News Feature | November 7, 2014

Researcher: Produced Water Is 'Not As Bad As We Thought'

Sara Jerome

By Sara Jerome,

fracking protestors reg.

A new study of fracking wastewater yielded results that experts found surprising.

As study author Andrew Barron put it, the results indicate that frac water "was not quite as bad as we thought," Inside Climate News reported.

The study, published in Environmental Science, examines the chemicals lurking in produced water. It focused on "produced water samples from typical shale gas wells in the Marcellus (PA), Eagle Ford (TX), and Barnett (NM) formations," the abstract said.

What was groundbreaking about the study was that it "involved examining and identifying over 50 organic chemicals in the waste—an area that's been little studied previously," InsideClimate News reported.

The researchers pinpointed 25 inorganic chemicals in the mixture.

"Of those, at least six were found at levels that would make the water unsafe to drink—barium, chromium, copper, mercury, arsenic and antimony. Depending on the chemical, consuming it at high levels can cause high blood pressure, skin damage, liver or kidney damage, stomach issues, or cancer," InsideClimate News reported.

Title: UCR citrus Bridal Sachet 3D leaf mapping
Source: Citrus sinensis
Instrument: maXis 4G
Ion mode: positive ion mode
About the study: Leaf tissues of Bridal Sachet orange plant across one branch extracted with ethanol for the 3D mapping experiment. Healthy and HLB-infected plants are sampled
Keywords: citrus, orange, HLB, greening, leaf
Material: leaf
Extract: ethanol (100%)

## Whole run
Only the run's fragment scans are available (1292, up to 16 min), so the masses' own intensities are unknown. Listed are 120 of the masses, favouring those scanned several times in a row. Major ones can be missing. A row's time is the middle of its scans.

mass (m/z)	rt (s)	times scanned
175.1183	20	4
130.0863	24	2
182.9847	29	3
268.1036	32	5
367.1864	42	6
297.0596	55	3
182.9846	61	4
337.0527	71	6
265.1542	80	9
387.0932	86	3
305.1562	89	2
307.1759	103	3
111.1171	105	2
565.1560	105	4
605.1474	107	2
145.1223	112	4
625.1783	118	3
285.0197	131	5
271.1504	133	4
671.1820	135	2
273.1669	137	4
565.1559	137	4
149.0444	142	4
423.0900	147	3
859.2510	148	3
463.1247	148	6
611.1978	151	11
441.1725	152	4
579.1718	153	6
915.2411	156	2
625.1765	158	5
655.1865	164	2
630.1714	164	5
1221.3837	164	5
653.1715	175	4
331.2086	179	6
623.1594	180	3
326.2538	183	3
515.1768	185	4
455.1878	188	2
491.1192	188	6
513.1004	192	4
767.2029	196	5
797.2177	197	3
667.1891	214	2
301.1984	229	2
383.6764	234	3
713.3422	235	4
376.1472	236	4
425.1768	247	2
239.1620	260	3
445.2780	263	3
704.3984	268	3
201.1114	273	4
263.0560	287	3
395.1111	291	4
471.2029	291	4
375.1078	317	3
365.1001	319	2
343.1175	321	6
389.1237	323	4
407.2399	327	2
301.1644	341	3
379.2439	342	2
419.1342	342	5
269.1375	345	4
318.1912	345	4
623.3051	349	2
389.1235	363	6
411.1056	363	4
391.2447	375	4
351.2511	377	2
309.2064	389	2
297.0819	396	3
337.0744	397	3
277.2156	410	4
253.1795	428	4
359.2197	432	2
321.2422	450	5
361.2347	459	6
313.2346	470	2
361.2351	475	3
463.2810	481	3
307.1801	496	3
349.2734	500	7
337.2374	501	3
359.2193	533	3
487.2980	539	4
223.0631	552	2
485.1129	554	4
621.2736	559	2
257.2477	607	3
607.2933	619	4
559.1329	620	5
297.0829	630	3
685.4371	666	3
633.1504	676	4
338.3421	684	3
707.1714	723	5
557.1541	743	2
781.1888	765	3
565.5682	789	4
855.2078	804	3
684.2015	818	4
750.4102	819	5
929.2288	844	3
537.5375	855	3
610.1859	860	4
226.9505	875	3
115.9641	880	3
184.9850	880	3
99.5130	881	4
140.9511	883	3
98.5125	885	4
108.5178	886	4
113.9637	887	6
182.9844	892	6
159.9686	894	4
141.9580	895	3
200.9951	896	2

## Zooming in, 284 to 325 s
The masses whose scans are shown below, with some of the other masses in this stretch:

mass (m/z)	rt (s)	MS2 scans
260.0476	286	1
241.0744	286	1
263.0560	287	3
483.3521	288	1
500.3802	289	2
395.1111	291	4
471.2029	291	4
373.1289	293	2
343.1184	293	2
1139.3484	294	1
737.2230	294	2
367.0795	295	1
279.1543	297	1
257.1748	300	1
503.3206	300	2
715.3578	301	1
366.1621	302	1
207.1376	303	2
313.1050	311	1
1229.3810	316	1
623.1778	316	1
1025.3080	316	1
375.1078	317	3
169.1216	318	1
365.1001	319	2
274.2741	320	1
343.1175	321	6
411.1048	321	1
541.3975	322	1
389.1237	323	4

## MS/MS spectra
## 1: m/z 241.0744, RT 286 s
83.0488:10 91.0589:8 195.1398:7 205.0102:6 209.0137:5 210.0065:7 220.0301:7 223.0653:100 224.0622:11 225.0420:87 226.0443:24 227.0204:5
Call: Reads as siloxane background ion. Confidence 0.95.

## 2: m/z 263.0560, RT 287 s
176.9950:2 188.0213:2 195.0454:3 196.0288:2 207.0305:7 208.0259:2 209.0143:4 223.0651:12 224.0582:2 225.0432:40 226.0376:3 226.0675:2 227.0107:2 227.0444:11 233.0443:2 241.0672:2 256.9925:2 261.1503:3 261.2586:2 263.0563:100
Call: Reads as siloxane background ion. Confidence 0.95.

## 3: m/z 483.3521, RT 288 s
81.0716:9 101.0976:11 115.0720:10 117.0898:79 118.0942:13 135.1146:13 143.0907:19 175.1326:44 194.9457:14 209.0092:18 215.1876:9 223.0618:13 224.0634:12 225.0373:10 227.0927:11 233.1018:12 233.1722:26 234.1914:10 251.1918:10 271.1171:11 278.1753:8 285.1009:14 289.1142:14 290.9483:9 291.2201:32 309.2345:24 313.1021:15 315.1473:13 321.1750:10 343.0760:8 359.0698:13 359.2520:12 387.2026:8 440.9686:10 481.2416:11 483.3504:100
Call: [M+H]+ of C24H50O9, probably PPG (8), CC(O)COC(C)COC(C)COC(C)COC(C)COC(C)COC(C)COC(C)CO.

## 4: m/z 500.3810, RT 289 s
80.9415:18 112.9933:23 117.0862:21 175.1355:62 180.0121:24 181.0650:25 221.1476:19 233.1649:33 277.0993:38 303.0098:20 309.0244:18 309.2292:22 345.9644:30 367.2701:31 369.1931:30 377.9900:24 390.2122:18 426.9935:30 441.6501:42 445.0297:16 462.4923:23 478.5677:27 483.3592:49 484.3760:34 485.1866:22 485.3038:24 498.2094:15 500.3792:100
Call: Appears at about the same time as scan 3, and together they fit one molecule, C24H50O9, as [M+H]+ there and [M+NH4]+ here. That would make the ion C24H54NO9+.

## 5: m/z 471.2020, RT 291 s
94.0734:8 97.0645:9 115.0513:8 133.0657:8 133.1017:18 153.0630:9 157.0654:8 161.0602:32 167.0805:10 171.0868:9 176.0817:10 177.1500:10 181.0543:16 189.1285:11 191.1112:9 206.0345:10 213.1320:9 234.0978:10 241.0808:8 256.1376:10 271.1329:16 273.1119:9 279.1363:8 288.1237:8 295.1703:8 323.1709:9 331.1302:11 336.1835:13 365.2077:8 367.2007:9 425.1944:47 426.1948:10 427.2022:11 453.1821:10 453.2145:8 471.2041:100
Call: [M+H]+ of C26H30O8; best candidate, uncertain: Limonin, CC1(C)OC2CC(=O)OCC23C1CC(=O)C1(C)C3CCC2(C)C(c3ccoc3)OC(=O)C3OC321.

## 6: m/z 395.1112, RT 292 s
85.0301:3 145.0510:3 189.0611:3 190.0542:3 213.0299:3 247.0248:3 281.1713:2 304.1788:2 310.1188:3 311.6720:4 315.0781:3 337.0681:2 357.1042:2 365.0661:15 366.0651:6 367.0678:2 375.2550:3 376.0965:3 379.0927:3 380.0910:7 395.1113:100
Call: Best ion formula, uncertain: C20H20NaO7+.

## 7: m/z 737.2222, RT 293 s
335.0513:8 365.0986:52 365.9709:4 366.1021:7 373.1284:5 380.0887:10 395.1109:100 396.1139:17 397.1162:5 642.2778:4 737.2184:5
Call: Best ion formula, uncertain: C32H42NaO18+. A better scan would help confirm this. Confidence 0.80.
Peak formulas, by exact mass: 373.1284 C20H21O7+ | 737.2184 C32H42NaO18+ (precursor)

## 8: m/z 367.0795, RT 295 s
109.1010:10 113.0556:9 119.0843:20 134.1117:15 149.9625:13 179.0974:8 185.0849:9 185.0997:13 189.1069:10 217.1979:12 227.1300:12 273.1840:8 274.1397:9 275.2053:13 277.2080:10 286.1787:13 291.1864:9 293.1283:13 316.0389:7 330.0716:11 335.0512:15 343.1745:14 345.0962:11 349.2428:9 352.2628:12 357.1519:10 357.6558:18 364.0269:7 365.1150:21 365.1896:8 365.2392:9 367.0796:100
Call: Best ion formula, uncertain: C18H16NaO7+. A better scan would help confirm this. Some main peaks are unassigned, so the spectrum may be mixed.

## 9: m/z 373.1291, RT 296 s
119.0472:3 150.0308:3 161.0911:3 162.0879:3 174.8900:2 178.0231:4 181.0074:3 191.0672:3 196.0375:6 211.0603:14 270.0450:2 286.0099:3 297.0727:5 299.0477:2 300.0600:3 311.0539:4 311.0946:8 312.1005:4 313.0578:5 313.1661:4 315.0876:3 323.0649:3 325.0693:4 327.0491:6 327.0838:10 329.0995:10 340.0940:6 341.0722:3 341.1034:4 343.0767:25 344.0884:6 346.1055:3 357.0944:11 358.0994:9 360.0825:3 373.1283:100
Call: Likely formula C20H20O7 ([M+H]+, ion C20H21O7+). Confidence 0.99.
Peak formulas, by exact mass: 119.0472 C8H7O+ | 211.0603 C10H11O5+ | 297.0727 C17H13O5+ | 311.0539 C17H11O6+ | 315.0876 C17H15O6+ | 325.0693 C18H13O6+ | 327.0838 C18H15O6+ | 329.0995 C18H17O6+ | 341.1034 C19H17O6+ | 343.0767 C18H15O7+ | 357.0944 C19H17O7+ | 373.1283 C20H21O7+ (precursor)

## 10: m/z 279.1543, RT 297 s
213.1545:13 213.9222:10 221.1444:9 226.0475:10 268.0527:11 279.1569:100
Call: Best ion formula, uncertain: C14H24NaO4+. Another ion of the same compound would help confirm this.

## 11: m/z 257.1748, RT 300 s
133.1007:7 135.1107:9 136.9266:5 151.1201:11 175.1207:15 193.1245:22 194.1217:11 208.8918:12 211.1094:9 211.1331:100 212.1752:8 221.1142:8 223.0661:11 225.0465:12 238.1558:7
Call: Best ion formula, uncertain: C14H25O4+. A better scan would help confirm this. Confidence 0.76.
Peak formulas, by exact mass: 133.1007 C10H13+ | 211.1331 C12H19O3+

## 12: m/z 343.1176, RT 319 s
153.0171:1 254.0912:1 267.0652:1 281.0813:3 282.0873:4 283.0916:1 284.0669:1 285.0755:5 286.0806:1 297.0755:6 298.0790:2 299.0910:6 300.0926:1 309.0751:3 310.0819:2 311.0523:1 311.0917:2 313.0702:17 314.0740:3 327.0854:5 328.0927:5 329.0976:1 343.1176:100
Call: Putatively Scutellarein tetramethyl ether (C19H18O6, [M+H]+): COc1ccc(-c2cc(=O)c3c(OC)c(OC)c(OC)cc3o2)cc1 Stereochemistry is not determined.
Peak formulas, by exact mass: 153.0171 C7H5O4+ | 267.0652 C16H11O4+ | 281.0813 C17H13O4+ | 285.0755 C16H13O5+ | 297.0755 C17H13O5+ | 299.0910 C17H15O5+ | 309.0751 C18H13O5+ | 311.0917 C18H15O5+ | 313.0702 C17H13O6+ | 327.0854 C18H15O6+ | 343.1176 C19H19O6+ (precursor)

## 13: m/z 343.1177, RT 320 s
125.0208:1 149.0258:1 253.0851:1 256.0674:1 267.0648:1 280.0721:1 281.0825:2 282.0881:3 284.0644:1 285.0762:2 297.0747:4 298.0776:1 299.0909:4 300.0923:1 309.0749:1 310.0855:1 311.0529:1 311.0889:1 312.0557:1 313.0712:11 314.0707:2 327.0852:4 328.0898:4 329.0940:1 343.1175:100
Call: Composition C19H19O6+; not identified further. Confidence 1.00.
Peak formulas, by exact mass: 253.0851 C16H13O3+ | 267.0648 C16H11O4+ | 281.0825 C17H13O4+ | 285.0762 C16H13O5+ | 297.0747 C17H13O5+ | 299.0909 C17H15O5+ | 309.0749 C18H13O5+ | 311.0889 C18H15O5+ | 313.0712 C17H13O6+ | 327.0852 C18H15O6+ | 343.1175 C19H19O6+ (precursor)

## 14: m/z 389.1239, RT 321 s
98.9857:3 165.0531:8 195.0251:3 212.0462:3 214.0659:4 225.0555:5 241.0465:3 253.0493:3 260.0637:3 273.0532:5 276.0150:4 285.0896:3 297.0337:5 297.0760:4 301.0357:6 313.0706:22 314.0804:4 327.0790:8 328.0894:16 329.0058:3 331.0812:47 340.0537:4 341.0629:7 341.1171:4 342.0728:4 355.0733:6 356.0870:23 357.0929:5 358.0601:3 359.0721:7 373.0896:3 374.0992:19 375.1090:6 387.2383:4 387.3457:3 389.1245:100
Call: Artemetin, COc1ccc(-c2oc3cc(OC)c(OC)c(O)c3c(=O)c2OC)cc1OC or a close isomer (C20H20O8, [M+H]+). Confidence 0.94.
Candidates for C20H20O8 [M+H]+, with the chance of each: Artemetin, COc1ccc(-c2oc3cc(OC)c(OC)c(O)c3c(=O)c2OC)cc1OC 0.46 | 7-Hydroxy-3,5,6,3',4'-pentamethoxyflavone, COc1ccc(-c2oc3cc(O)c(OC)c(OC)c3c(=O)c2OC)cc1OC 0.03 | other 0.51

The absence of benzene was a hopeful sign for the safety of the water supply.

"A cancer-causing chemical called benzene, which is often seen in oil-and-gas products and waste, was not detected. Moreover, another set of cancer-causing chemicals found in similar wastewater associated with coal-bed methane mining was not observed," the report said.

Wilma Subra, an environmental consultant from Louisiana, told InsideClimate News that this discovery was "surprising."

The research has implications for the development of technology to treat and recycle produced mixture.

"Re-use of produced water for hydraulic fracturing is being encouraged; however, knowledge of the organic impurities is important in determining the method of treatment." the study said. The study indicated that "that industry should concentrate on non-chemical treatments of frac and produced waters."

Produced water is a hot button issue in many states as policymakers debate whether it poses too great a threat to the water supply and should be regulated.

For instance, in Texas, "the agency that regulates oil and gas activity is considering new, tougher regulations governing the practice of injecting leftover water used to frack natural gas wells deep into the ground — a process which is believed to be responsible for an increase in human-caused earthquakes across the state," Think Progress reported.

For more oil and gas news, check out Water Online's Produced Water Solution Center.